ABC News


August 14, 2008

(1 of 3)

By Donna Hunter

Vanished: Two Coeds, Two Horrifying Mysteries - What Happened to Brooke Wilberger and Maura Murray?

March 17, 2006 -- It's one of the most exciting times of a young adult's life: starting college and moving out of mom and dad's nest to a place of one's own. But too often for young people, particularly young women, that newfound independence is coupled with dangerous vulnerability.

Figures gathered by the FBI say there are over 21,500 active missing person cases involving people between the ages of 18 and 29. Brooke Wilberger and Maura Murray are two young women included in that tragic statistic. Their stories powerfully illustrate how communities can rally and families' faith and hope get tested when a loved one has vanished.

Brooke and Maura's stories are similar in many ways. Both were smart, beautiful young women with loving friends and family. They were active in their communities. They had boyfriends who adored them. They were on the verge of very bright futures. Then they disappeared.

Community Rallies to Search for Brooke

The story of Brooke Wilberger's disappearance begins on the afternoon of May 24, 2004. The 19-year-old Brigham Young University student was home in Oregon visiting her family, and helping out her sister and brother-in-law at an apartment complex they manage in the town of Corvallis.

Corvallis is a picturesque Oregon city of about 54,000 people. It's a place most people would consider ideal for raising a family. But even idyllic places can be visited by crime. "The city of Corvallis is really safe, but we're also in the real world," said Lt. Ron Noble of the Corvallis Police Department.

Brooke was in the parking lot of the complex cleaning lamp posts. When Brooke didn't show up for lunch, her sister, Stephani Hansen, began to worry.

Brooke's car keys and purse were in their apartment. Her car was in the lot. Her flip-flops were found, but Brooke was gone.

"I got very nervous -- we had exhausted every possibility, we had searched all the apartments that she could possibly be working in. We looked everywhere -- then we called the police," her sister recalled.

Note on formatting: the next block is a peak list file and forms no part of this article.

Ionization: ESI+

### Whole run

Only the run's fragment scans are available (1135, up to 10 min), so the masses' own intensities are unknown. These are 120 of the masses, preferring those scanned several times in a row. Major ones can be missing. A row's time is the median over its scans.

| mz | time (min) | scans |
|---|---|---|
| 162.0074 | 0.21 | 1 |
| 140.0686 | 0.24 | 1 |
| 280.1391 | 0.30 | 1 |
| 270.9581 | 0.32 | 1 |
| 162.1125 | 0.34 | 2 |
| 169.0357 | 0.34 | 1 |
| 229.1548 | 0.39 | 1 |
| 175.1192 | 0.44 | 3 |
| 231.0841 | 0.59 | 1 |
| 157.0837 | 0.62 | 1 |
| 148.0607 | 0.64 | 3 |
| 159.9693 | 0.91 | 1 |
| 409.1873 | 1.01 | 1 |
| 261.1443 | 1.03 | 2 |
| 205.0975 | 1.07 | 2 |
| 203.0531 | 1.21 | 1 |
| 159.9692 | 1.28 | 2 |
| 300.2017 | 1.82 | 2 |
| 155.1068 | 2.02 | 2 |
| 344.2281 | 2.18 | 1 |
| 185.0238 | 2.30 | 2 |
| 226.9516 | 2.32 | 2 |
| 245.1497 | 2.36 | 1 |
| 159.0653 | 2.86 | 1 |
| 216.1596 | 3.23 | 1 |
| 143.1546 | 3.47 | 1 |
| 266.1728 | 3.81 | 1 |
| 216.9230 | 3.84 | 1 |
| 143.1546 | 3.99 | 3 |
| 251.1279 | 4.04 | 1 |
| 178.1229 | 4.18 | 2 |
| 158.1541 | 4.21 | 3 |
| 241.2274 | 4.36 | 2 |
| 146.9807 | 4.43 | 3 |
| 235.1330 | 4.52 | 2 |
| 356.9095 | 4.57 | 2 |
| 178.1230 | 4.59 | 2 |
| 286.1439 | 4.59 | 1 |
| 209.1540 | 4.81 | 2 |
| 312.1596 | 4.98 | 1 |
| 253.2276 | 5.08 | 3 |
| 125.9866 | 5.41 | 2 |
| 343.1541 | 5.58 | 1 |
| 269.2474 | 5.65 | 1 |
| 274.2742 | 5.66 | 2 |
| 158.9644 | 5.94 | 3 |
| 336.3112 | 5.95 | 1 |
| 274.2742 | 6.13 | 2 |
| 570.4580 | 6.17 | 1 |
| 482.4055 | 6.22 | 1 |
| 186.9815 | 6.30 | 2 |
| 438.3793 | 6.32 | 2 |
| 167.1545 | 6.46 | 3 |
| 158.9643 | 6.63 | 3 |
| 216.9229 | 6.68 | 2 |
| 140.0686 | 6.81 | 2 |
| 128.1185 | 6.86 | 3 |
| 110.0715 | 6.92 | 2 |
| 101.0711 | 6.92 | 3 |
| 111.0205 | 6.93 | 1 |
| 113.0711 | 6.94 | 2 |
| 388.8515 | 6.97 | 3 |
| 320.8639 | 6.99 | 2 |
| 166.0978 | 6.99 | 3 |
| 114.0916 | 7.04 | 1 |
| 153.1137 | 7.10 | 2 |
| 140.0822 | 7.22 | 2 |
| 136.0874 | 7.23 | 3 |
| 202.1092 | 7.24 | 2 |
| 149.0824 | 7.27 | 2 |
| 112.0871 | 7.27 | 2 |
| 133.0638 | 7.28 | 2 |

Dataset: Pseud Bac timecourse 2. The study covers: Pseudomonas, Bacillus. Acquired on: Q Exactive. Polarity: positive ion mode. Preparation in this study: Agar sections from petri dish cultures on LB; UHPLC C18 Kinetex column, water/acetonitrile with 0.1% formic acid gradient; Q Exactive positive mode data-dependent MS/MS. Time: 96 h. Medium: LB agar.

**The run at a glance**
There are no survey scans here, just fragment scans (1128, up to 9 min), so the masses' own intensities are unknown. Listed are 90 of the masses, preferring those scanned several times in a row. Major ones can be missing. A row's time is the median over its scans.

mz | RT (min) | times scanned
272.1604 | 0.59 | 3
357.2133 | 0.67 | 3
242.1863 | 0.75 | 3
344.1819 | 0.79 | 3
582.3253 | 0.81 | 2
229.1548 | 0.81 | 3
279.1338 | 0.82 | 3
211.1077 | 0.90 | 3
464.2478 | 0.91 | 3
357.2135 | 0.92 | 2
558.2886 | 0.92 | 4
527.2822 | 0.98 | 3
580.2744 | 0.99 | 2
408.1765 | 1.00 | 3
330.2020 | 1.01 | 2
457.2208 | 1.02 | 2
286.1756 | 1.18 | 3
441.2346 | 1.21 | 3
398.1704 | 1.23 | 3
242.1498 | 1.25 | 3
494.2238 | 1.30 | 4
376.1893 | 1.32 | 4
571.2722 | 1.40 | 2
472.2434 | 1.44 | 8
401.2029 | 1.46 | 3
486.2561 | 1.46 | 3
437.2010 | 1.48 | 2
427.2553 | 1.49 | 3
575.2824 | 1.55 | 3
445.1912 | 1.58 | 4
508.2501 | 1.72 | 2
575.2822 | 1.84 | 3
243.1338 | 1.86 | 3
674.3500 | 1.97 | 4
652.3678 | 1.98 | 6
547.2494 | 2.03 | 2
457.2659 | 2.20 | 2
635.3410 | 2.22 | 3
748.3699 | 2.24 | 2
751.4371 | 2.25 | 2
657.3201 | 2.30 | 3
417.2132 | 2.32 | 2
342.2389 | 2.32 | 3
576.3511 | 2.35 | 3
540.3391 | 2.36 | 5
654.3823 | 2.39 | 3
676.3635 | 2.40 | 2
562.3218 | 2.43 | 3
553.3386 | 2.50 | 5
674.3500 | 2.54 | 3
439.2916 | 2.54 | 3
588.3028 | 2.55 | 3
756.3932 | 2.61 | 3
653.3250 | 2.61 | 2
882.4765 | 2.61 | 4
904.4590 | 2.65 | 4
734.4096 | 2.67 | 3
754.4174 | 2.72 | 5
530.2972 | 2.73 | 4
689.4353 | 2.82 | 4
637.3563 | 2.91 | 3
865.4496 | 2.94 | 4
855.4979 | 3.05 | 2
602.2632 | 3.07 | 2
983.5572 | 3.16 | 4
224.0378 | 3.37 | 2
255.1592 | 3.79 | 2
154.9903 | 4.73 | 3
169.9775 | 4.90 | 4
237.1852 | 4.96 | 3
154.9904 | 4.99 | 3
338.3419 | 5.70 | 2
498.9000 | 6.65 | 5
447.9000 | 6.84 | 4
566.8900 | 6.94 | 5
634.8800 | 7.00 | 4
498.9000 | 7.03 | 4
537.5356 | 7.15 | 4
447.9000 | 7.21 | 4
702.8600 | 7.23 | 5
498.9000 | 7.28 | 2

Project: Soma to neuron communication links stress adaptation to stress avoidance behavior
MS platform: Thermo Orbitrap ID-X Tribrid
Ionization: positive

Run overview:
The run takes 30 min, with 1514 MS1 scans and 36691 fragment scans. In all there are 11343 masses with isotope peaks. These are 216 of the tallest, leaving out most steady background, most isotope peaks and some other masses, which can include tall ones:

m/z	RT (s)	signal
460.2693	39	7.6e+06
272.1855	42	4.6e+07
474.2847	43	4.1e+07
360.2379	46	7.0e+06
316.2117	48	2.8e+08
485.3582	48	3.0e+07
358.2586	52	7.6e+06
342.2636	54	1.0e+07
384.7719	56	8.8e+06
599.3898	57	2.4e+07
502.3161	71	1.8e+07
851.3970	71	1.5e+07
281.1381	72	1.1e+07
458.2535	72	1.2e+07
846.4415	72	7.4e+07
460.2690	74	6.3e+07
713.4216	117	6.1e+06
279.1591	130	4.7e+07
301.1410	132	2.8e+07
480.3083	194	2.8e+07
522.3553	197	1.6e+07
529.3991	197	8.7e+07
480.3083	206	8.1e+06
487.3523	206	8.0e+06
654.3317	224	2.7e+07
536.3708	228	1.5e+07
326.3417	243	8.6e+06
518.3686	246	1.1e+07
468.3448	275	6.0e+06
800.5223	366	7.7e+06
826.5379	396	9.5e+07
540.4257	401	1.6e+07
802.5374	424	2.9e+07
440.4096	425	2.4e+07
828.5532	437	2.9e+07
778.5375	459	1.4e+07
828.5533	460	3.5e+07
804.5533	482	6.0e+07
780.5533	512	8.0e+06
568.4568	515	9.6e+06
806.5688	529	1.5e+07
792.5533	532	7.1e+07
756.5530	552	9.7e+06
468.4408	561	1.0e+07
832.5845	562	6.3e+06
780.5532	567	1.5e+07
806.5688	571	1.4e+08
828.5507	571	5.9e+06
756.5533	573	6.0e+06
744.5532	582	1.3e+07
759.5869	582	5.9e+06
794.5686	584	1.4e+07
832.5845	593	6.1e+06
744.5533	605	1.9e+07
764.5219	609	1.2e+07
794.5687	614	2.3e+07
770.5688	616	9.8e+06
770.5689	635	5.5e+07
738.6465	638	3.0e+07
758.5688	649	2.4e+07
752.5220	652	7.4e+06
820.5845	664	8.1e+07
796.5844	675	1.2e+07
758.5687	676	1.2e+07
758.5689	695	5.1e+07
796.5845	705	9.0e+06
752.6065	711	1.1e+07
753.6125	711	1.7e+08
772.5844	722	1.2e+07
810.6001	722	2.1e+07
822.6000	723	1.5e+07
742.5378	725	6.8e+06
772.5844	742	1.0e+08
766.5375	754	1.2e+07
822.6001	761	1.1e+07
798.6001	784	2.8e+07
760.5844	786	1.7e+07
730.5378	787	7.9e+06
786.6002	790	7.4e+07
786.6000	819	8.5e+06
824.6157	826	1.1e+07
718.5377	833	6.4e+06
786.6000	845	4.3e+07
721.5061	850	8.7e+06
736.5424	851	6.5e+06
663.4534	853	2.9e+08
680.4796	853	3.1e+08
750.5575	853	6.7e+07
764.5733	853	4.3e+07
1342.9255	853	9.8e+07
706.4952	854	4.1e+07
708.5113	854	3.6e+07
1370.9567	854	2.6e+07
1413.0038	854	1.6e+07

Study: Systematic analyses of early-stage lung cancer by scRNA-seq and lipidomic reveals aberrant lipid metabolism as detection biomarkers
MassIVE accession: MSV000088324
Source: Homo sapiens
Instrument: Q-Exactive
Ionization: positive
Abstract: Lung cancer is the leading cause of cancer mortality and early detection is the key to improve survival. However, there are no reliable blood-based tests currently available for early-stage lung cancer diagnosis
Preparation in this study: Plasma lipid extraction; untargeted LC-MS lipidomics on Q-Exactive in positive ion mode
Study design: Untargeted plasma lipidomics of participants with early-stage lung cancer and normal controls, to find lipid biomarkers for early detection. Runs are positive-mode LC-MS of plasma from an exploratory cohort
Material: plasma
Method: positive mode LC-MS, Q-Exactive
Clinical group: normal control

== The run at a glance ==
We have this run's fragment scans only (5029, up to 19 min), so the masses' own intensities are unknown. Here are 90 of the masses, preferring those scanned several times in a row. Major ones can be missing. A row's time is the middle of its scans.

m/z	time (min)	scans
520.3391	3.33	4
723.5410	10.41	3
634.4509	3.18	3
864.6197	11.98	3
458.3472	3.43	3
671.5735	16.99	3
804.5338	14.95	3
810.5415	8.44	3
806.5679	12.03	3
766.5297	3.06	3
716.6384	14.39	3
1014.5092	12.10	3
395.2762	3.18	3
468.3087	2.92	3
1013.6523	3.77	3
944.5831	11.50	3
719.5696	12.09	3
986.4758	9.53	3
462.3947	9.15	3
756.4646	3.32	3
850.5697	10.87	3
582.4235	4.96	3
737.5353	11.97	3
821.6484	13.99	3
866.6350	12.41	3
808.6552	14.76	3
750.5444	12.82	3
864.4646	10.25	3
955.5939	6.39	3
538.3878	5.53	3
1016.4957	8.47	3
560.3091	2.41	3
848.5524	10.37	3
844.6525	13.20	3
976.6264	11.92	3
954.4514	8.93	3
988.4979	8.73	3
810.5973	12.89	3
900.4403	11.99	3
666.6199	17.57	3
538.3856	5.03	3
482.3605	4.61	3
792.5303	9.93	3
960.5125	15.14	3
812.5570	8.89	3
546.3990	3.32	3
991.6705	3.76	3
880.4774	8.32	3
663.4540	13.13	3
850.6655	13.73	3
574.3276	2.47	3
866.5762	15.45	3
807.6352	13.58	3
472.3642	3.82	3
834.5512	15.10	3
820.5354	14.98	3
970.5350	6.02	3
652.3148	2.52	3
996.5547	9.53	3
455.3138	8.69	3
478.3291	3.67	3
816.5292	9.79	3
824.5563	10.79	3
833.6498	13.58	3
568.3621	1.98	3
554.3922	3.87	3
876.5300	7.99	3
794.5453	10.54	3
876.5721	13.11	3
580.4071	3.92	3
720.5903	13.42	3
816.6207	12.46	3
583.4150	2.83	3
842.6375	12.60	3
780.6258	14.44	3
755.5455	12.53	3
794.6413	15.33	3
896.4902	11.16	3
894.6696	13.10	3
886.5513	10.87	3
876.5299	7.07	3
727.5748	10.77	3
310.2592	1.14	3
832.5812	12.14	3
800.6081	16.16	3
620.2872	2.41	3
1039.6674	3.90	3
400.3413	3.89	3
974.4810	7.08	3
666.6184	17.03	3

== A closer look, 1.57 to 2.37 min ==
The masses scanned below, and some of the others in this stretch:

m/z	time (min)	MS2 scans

Lt. Noble remembers receiving the call about the case. "Normally, we would wait. Because adults can come and go as they please and we would normally wait to see if she showed up maybe the next day," he said. But police officials agreed with Brooke's sister; they sensed Brooke was not the sort of young woman to disappear on her own.

"It was amazing to us that they acted that fast, and I think one of the reasons was when they immediately did a quick check, [they saw] Brooke was a great kid," said her mom, Cammy Wilberger.

As their search began, police eliminated one usual suspect in similar cases -- the boyfriend.

The man in Brooke's life, Justin Blake, who had dated Brooke since high school, was doing Morman missionary work in Venezuela.

Marriage was on the horizon for the couple, he said. "I was gonna propose. We just both sort of knew what was gonna happen when I got back from my mission," he said.

His parents called him in Venezuela to deliver the news that would shatter those plans. "They just started crying when they heard my voice and so I just started crying," he recalled.

In Corvallis, a community-wide search effort had been organized with unusual speed.

"The community of Corvallis was wonderful. That first night they had hundreds of people helping search," Brooke's mother recalled. "Our church organized it, but everyone in the community filled in," she said.

"There were a lot of areas to search and some of it very, very heavy with heavy vegetation. In fact, I remember going home at 1 o'clock in the morning and there were still 300 people doing concentric circles from where Brooke was last seen," said Lt. Noble. The first night ended with no sign of Brooke.

In the morning, the townsfolk of Corvallis would awake to a shock of another sort - the largest gathering of media the town had ever seen.